Amanda Huggins has once again created characters and a story that will linger with you, long after reading. The US in the late 1970s is brought to life by Huggins’ effortless prose, you are there by the Jersey shore, or wiping red dust from your eyes as Mollie bravely sets out crossing the county lines back to where she feels safe and happy, by the sea. There is satisfying narrative arc to this novella, as the characters’ stories weave between timelines, and still each chapter is a complete and perfect story that could be read on its own. This is wonderful storytelling from a truly talented writer who creates characters that you cheer, ache and cry for, yet somehow you also understand why other characters are so damaged and even cruel. Huggins skillfully writes complex people, showing their histories and broken dreams, even those with a cameo role are written with heart and genuine compassion so you feel they exist beyond the page. At times the themes are dark but like life, along with the shadows, there is glorious light, goodness and humour. (I loved the oddly wise fortune teller who was spot on with her prediction about Ronald Reagan.) The ending of ‘Crossing the lines’ is both gentle and beautiful, promising that kindness and love will always prevail.

    I will be thinking about Mollie and Hal for some time, and may soon have to read this all over again.

  8. Alyson Faye

    Reading this novella, it’s hard to believe the author, Amanda Huggins, is British and lives in Yorkshire, as she has completely nailed the American nuances, phrasing and references for this tale, set in the late ’70s. Mollie, the teenager protagonist, originally appeared in Huggins’ Costa prize winning short story, ‘Red’, and now her backstory and new journey (both physically across several states) and emotional are given more scope in this novella, which is rich in character vignettes. Mollie runs away from her abusive new stepfather, and apathetic mother, Ella, jacks the truck and starts her journey back to her father and brother. Along the way she meets grifters, kind souls, abusers, guardian angels and she is adopted by a stray dog, who she names Hal. I am a sucker for dogs in stories (as I am in real life) so to be honest, I was in deep emotionally when Hal came on board. Huggins’ prose is exquisite, sometimes poetic, and rich in hidden layers. She seamlessly switches perspectives in this story, each petite chapter giving another glimpse into the characters overlapping with Mollie, throwing a light on their flaws and backgrounds. This is no mean feat to carry out and Huggins makes it work without leaving the reader feeling disconnected. Mollie, however remains the heart and soul of this story and the ending brought a tear to my eye.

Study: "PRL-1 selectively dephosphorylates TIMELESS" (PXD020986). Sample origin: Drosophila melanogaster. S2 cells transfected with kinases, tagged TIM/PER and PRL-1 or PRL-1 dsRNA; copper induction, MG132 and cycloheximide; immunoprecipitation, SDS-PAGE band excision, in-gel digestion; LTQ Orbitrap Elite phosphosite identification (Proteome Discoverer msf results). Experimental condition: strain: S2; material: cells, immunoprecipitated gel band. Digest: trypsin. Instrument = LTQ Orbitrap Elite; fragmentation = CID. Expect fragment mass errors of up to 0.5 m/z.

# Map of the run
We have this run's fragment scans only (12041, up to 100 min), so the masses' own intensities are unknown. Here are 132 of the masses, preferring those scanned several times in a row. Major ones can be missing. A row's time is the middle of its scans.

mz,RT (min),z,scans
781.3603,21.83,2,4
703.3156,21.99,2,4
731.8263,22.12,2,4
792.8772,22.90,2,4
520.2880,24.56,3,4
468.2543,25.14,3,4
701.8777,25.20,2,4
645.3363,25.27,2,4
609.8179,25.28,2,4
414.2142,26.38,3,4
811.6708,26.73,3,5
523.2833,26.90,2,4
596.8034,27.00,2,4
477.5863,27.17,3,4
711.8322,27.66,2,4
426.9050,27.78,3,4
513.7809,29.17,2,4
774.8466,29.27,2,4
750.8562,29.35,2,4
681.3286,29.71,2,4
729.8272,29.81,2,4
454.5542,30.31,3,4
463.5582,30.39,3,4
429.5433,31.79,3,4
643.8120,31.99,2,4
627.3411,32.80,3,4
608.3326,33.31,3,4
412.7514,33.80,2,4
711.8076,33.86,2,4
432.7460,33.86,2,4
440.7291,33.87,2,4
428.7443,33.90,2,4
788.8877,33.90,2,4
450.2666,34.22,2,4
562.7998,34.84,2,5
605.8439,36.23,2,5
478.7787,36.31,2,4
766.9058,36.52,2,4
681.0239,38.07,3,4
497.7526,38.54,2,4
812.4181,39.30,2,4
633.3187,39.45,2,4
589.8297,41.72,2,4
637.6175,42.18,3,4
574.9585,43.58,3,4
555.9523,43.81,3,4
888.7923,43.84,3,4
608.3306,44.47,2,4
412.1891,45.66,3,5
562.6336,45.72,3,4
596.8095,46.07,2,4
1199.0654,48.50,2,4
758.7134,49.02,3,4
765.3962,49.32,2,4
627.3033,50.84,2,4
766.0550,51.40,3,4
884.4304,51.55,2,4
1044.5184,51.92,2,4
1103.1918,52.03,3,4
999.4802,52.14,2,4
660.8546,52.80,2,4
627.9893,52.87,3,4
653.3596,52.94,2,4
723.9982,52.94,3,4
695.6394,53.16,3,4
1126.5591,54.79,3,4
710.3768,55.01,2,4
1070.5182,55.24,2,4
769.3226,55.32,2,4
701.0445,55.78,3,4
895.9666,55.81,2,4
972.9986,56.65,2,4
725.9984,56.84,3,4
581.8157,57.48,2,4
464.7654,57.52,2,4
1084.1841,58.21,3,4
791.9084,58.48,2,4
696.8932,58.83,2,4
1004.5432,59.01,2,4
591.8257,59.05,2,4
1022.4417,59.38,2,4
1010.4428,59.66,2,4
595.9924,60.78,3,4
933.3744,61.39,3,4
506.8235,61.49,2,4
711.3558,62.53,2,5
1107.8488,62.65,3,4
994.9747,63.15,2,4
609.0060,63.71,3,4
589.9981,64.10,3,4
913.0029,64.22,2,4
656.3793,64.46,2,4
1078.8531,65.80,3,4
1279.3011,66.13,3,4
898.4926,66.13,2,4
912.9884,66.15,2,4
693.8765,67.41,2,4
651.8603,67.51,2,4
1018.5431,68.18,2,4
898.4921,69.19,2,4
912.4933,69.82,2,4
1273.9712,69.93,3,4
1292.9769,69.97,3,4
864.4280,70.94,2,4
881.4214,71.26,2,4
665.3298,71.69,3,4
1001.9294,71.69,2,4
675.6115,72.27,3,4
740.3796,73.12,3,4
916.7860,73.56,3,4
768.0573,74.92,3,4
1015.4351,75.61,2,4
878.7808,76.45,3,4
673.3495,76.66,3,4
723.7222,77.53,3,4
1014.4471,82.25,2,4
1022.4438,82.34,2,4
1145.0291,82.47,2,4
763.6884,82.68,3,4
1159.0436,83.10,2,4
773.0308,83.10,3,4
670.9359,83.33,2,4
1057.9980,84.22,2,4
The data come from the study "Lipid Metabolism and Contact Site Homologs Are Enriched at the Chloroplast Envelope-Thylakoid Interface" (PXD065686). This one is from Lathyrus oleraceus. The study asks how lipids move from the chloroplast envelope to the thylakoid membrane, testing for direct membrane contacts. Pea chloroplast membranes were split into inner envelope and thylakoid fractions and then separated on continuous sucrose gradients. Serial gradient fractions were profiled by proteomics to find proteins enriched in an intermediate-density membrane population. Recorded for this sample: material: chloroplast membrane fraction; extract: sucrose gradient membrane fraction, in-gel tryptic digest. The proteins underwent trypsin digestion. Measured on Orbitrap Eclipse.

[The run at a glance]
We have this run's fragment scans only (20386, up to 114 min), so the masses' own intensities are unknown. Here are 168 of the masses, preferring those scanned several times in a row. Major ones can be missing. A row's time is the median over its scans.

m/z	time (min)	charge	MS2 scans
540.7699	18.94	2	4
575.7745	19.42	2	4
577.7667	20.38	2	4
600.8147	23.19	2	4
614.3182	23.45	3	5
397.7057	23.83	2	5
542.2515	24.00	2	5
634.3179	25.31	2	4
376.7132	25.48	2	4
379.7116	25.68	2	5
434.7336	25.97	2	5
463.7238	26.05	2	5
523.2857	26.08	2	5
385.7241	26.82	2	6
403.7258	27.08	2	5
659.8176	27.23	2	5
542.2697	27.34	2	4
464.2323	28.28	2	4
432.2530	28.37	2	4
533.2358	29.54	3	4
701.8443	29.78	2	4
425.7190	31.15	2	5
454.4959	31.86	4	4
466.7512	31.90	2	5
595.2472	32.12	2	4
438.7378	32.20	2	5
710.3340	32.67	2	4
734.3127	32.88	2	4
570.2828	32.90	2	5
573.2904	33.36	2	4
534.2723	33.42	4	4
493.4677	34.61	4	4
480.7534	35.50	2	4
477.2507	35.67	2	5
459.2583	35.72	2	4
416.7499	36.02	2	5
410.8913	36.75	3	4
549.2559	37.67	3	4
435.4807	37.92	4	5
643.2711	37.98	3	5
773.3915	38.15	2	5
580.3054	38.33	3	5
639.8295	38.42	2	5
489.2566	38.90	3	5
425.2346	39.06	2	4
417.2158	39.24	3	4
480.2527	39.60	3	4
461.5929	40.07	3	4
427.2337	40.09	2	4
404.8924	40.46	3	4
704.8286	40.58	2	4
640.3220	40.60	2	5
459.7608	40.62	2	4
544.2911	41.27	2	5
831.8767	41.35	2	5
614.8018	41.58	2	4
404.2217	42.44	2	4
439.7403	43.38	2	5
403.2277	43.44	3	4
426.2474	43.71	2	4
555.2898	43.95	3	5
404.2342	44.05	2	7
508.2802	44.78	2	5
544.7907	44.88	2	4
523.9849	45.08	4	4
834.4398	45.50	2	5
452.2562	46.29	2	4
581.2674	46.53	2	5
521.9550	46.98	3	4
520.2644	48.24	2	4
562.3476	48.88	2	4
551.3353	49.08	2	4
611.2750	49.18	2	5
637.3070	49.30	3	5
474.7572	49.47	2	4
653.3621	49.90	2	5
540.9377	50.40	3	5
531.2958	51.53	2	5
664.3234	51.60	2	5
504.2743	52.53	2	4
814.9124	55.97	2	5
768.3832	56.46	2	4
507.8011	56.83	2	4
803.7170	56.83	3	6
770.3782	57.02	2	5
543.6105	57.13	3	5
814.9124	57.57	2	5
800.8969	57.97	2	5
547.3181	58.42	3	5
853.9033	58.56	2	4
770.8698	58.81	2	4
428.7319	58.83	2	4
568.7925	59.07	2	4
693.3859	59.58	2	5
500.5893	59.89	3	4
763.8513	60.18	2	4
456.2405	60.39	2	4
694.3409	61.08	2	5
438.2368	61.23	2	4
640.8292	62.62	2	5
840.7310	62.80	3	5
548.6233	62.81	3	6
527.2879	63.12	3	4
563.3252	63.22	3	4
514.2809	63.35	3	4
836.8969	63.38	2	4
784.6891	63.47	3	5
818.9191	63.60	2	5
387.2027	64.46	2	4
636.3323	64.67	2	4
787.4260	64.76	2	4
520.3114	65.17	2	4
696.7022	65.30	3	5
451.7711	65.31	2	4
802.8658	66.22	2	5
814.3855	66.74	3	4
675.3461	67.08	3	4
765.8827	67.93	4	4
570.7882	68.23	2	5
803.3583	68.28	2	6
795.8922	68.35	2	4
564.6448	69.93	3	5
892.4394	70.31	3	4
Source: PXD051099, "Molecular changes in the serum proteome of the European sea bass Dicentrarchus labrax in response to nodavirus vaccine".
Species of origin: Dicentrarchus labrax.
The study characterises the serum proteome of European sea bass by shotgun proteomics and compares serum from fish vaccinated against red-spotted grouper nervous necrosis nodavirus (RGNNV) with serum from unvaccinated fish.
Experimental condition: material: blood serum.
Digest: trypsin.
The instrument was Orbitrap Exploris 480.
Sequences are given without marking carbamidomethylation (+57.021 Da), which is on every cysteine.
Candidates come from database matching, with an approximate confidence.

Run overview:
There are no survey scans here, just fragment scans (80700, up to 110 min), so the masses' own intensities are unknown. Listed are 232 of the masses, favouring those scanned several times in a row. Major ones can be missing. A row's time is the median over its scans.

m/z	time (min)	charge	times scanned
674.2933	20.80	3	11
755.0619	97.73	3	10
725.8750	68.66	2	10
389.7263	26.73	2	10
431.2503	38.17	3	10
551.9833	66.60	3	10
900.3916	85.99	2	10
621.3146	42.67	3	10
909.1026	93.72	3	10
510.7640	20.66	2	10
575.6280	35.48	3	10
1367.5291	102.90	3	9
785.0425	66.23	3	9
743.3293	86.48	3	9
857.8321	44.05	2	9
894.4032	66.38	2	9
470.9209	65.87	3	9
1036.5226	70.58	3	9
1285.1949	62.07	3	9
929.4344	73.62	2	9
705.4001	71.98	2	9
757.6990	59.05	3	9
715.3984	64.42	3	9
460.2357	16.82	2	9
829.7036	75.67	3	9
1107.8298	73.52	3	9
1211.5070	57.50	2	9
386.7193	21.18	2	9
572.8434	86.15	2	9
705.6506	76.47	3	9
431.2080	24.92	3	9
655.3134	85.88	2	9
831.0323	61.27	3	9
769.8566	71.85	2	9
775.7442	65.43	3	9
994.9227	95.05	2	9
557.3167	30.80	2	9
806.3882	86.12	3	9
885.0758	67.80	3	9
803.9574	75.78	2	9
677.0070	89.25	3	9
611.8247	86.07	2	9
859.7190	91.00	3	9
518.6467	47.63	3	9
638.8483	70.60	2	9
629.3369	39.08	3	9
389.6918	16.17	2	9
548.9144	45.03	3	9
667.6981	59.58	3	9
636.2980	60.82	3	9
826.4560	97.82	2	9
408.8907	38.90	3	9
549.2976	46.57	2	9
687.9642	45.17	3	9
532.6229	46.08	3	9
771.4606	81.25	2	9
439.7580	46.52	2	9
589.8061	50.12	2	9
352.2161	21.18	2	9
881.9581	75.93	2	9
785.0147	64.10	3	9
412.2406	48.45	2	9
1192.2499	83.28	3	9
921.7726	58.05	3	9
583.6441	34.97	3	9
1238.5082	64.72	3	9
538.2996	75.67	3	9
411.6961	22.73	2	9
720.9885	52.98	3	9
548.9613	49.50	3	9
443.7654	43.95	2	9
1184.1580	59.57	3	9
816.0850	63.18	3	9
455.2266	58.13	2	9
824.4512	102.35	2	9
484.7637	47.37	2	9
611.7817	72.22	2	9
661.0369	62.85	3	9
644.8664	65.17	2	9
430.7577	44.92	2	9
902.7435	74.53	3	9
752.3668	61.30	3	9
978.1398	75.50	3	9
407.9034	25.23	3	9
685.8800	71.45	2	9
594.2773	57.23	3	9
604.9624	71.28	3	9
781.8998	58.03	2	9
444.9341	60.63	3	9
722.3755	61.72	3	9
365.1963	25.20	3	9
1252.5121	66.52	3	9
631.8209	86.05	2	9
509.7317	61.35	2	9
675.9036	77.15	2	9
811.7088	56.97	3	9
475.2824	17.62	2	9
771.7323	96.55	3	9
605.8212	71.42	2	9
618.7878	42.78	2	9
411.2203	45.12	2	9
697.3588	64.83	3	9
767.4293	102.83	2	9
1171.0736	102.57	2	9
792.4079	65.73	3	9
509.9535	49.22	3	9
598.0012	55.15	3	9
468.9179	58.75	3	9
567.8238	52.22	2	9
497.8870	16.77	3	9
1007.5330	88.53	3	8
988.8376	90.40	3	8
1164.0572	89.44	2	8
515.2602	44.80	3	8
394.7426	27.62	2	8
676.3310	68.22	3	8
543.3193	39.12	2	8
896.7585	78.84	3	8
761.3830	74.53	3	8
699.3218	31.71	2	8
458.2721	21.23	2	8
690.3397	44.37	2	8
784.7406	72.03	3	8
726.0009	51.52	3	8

9. Leslie Zajac (verified owner)

    I really enjoyed reading this novella. I was so captured by the amazingly descriptive writing I read it in one sitting. So many little cameos along her journey that really peak your interest. Amanda writes in such a way you are transported to the places she describes. Looking forward to her next book.

  10. Jan Clark

    I thoroughly enjoyed reading this book and look forward to Amanda’s next publication!